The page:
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November 27, 2011

Health Canada unhealthy for Canadians

Scott Stockdale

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While most of the developed world has banned the export of asbestos and put restrictions on the use of wireless devices due to health concerns, the Canadian government has done nothing to protect people's health.

Despite years of warnings from doctors, environmentalists, unions, even Health Canada, about the deadly impact of asbestos, Ottawa recently opposed listing chrysotile asbestos on the United Nations’ list of dangerous materials.

This year, at a summit in Switzerland to discuss the Rotterdam Convention - a UN treaty on the international trading of hazardous substances — Canadian officials quietly blocked the inclusion of asbestos on the list of dangerous materials, joining such countries as Vietnam, Kazakhstan and Kyrgyzstan.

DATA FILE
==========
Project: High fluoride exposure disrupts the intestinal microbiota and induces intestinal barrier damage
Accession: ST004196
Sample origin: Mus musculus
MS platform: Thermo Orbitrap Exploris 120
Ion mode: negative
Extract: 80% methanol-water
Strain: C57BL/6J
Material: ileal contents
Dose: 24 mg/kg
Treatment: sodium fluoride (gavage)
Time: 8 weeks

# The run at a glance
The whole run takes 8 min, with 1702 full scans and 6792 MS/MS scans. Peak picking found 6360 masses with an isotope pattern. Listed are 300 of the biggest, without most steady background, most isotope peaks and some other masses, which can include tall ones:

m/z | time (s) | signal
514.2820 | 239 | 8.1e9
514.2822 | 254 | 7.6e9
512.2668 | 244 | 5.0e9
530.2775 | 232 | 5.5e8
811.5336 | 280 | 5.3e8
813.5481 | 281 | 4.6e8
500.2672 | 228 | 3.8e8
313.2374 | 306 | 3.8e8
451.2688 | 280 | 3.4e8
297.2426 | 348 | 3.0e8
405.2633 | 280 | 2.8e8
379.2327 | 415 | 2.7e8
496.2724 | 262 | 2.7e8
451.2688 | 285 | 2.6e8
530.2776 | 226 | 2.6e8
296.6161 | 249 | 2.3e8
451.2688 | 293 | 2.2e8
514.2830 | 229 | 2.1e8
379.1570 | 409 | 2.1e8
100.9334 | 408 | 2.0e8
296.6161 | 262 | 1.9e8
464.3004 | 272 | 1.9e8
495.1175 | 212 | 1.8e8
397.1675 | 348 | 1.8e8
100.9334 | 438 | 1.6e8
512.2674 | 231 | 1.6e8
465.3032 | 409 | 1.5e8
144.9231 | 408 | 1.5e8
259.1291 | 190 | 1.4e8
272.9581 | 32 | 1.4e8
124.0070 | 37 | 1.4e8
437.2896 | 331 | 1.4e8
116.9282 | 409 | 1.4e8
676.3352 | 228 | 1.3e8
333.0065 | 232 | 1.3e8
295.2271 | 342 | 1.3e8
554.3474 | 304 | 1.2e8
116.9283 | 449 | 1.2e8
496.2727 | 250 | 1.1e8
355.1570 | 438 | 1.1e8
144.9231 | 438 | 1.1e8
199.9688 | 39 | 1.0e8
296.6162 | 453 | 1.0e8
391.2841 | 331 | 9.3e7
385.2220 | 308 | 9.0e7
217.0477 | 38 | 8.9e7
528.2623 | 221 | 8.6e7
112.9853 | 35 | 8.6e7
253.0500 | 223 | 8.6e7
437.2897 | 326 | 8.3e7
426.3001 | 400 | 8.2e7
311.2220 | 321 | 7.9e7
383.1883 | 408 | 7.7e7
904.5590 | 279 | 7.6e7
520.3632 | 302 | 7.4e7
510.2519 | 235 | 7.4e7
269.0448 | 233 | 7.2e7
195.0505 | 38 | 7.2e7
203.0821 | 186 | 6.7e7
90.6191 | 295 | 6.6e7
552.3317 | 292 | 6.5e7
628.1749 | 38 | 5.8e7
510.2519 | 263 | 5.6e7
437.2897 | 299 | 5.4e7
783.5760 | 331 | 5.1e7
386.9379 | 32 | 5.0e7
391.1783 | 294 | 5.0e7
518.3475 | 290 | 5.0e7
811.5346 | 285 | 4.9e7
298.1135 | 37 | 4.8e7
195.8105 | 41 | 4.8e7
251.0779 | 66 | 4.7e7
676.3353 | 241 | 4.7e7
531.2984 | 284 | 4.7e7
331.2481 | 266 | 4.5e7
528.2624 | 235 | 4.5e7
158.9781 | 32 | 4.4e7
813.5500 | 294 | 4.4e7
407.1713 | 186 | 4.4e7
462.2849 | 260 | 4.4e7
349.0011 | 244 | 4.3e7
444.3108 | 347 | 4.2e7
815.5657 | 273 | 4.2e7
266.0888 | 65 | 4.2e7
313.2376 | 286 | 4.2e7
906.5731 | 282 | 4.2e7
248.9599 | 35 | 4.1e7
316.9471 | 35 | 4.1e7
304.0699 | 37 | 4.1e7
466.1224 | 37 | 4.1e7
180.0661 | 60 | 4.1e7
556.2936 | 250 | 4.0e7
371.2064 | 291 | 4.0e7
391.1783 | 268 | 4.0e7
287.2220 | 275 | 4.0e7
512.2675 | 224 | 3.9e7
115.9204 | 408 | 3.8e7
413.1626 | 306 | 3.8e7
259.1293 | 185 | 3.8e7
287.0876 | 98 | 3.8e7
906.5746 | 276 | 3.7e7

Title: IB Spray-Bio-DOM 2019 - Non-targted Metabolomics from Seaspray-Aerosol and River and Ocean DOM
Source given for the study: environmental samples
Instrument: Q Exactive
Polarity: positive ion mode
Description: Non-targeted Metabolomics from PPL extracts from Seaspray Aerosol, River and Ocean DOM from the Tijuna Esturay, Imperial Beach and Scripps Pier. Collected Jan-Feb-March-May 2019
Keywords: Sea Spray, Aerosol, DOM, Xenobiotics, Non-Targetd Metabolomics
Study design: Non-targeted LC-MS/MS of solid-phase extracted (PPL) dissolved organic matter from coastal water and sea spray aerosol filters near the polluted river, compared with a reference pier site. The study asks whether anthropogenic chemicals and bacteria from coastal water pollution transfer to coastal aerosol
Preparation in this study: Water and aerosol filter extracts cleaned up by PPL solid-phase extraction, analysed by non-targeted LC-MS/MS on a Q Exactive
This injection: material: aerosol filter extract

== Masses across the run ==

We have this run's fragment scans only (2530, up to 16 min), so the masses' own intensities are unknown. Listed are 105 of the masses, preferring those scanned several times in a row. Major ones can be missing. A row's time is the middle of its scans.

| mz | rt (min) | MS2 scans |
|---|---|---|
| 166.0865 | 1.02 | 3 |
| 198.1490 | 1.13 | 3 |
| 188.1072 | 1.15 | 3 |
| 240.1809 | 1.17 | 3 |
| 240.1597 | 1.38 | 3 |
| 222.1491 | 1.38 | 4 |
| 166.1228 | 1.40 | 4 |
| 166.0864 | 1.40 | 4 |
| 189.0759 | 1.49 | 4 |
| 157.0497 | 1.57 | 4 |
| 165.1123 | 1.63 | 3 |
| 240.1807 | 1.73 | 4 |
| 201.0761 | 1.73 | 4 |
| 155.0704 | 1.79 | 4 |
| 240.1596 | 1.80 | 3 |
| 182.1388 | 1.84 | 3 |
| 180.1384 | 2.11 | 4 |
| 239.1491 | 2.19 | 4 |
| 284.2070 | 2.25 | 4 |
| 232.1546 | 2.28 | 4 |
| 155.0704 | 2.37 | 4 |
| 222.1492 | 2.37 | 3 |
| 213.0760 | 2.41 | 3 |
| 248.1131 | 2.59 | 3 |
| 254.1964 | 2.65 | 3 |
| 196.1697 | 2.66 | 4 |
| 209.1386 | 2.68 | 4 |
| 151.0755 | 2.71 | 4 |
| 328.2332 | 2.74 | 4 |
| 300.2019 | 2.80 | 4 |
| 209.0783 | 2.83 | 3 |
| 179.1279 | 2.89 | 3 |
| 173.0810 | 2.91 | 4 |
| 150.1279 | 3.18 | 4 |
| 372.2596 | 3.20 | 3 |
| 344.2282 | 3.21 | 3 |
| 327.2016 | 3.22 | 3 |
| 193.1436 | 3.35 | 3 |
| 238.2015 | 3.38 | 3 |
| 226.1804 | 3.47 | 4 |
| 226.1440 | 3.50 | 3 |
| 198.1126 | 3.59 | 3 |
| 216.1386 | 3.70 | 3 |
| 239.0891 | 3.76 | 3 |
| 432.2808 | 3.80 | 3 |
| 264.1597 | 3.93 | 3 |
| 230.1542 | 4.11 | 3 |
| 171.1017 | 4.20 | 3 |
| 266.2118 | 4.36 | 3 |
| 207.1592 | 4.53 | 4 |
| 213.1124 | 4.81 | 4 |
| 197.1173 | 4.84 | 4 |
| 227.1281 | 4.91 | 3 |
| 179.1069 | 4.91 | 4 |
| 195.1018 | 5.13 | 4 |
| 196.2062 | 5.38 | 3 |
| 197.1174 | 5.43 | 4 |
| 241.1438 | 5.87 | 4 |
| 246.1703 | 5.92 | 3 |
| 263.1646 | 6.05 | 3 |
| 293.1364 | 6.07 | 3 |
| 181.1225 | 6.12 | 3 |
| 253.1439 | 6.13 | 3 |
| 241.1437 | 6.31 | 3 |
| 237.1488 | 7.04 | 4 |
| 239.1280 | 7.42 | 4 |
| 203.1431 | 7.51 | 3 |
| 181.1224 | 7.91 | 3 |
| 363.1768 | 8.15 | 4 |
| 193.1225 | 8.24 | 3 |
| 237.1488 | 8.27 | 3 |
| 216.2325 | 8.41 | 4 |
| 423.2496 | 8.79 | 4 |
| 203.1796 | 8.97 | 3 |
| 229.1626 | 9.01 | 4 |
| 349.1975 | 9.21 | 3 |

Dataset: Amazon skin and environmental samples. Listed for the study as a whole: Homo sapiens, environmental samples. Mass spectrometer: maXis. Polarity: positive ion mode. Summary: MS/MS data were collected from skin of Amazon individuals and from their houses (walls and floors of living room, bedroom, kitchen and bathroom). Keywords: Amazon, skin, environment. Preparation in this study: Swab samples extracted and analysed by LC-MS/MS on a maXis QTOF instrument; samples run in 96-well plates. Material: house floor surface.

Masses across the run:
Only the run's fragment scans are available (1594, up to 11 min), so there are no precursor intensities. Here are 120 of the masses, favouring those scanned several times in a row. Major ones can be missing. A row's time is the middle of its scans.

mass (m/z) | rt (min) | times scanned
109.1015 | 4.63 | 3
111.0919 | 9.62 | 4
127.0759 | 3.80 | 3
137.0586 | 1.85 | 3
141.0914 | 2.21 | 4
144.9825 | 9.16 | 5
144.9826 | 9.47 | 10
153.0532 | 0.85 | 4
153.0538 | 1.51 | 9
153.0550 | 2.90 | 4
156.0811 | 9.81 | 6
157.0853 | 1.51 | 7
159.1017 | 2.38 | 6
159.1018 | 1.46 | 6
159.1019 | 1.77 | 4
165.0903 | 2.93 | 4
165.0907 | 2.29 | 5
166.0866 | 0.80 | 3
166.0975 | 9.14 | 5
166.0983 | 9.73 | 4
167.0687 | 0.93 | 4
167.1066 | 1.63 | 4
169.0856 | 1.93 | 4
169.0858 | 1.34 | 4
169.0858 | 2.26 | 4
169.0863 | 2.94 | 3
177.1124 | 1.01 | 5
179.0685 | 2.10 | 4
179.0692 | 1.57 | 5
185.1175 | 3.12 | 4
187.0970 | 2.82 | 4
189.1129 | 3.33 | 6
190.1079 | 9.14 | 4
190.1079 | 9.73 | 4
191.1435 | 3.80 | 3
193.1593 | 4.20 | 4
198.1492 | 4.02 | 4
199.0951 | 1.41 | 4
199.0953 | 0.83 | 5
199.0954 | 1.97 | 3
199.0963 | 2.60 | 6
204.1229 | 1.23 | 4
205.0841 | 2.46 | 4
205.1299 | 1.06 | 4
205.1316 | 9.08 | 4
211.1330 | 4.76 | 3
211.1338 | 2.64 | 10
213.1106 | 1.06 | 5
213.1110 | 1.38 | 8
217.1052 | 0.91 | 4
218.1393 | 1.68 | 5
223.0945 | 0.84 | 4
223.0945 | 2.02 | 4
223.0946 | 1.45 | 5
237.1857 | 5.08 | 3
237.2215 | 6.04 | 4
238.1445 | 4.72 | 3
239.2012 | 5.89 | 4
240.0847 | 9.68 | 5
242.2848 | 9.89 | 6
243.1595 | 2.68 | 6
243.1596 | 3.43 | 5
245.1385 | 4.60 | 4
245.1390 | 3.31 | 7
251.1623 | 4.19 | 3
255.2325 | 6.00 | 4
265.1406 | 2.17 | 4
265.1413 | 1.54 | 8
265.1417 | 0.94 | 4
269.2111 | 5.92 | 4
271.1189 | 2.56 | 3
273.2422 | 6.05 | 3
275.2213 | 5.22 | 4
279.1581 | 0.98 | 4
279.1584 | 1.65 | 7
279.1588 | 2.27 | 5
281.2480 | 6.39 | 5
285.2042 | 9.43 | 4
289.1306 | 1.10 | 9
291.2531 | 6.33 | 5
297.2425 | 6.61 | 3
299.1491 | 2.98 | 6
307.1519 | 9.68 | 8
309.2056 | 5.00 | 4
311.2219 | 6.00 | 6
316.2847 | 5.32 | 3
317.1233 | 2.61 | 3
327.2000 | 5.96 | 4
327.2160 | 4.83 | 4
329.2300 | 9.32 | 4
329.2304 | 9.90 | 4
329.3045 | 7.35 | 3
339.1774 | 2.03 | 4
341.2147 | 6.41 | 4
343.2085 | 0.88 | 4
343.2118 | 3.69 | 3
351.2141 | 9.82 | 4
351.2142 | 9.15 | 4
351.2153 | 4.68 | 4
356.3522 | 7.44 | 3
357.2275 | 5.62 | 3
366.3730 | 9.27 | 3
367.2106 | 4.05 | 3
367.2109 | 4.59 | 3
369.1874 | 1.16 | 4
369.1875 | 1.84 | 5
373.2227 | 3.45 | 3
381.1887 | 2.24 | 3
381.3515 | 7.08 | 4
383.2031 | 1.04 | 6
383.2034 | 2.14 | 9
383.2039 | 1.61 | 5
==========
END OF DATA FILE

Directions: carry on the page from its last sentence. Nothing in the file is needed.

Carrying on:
Because the World Health Organization calls it “one of the most serious occupational carcinogens” and notes that it’s a factor in 90,000 deaths each year, it is no surprise that Canadian companies, schools and homeowners have removed asbestos from their structures. However, we keep selling more than $100 million of it each year to countries such as India and Indonesia, where it is used in the manufacture of cement and auto parts.

Moreover, the Canadian government's complicity in the export of a known carcinogen is more extensive than it at first appears.  According to federal government documents obtained through access to information requests, asbestos prices are kept artificially high in order to keep Canada in business. The documents, quoted in the Globe & Mail, claim that other asbestos exporting countries could undercut Canada, but allow the Canadian industry to survive for its "leadership and credibility in promoting the safe use of chrysotile."

The federal government gives the Chrysotile Institute, the industry's lobby group, $250,000 in public funds every year to promote the sale of asbestos and its "controlled use." More than $20 million has been handed to the institute since 1984.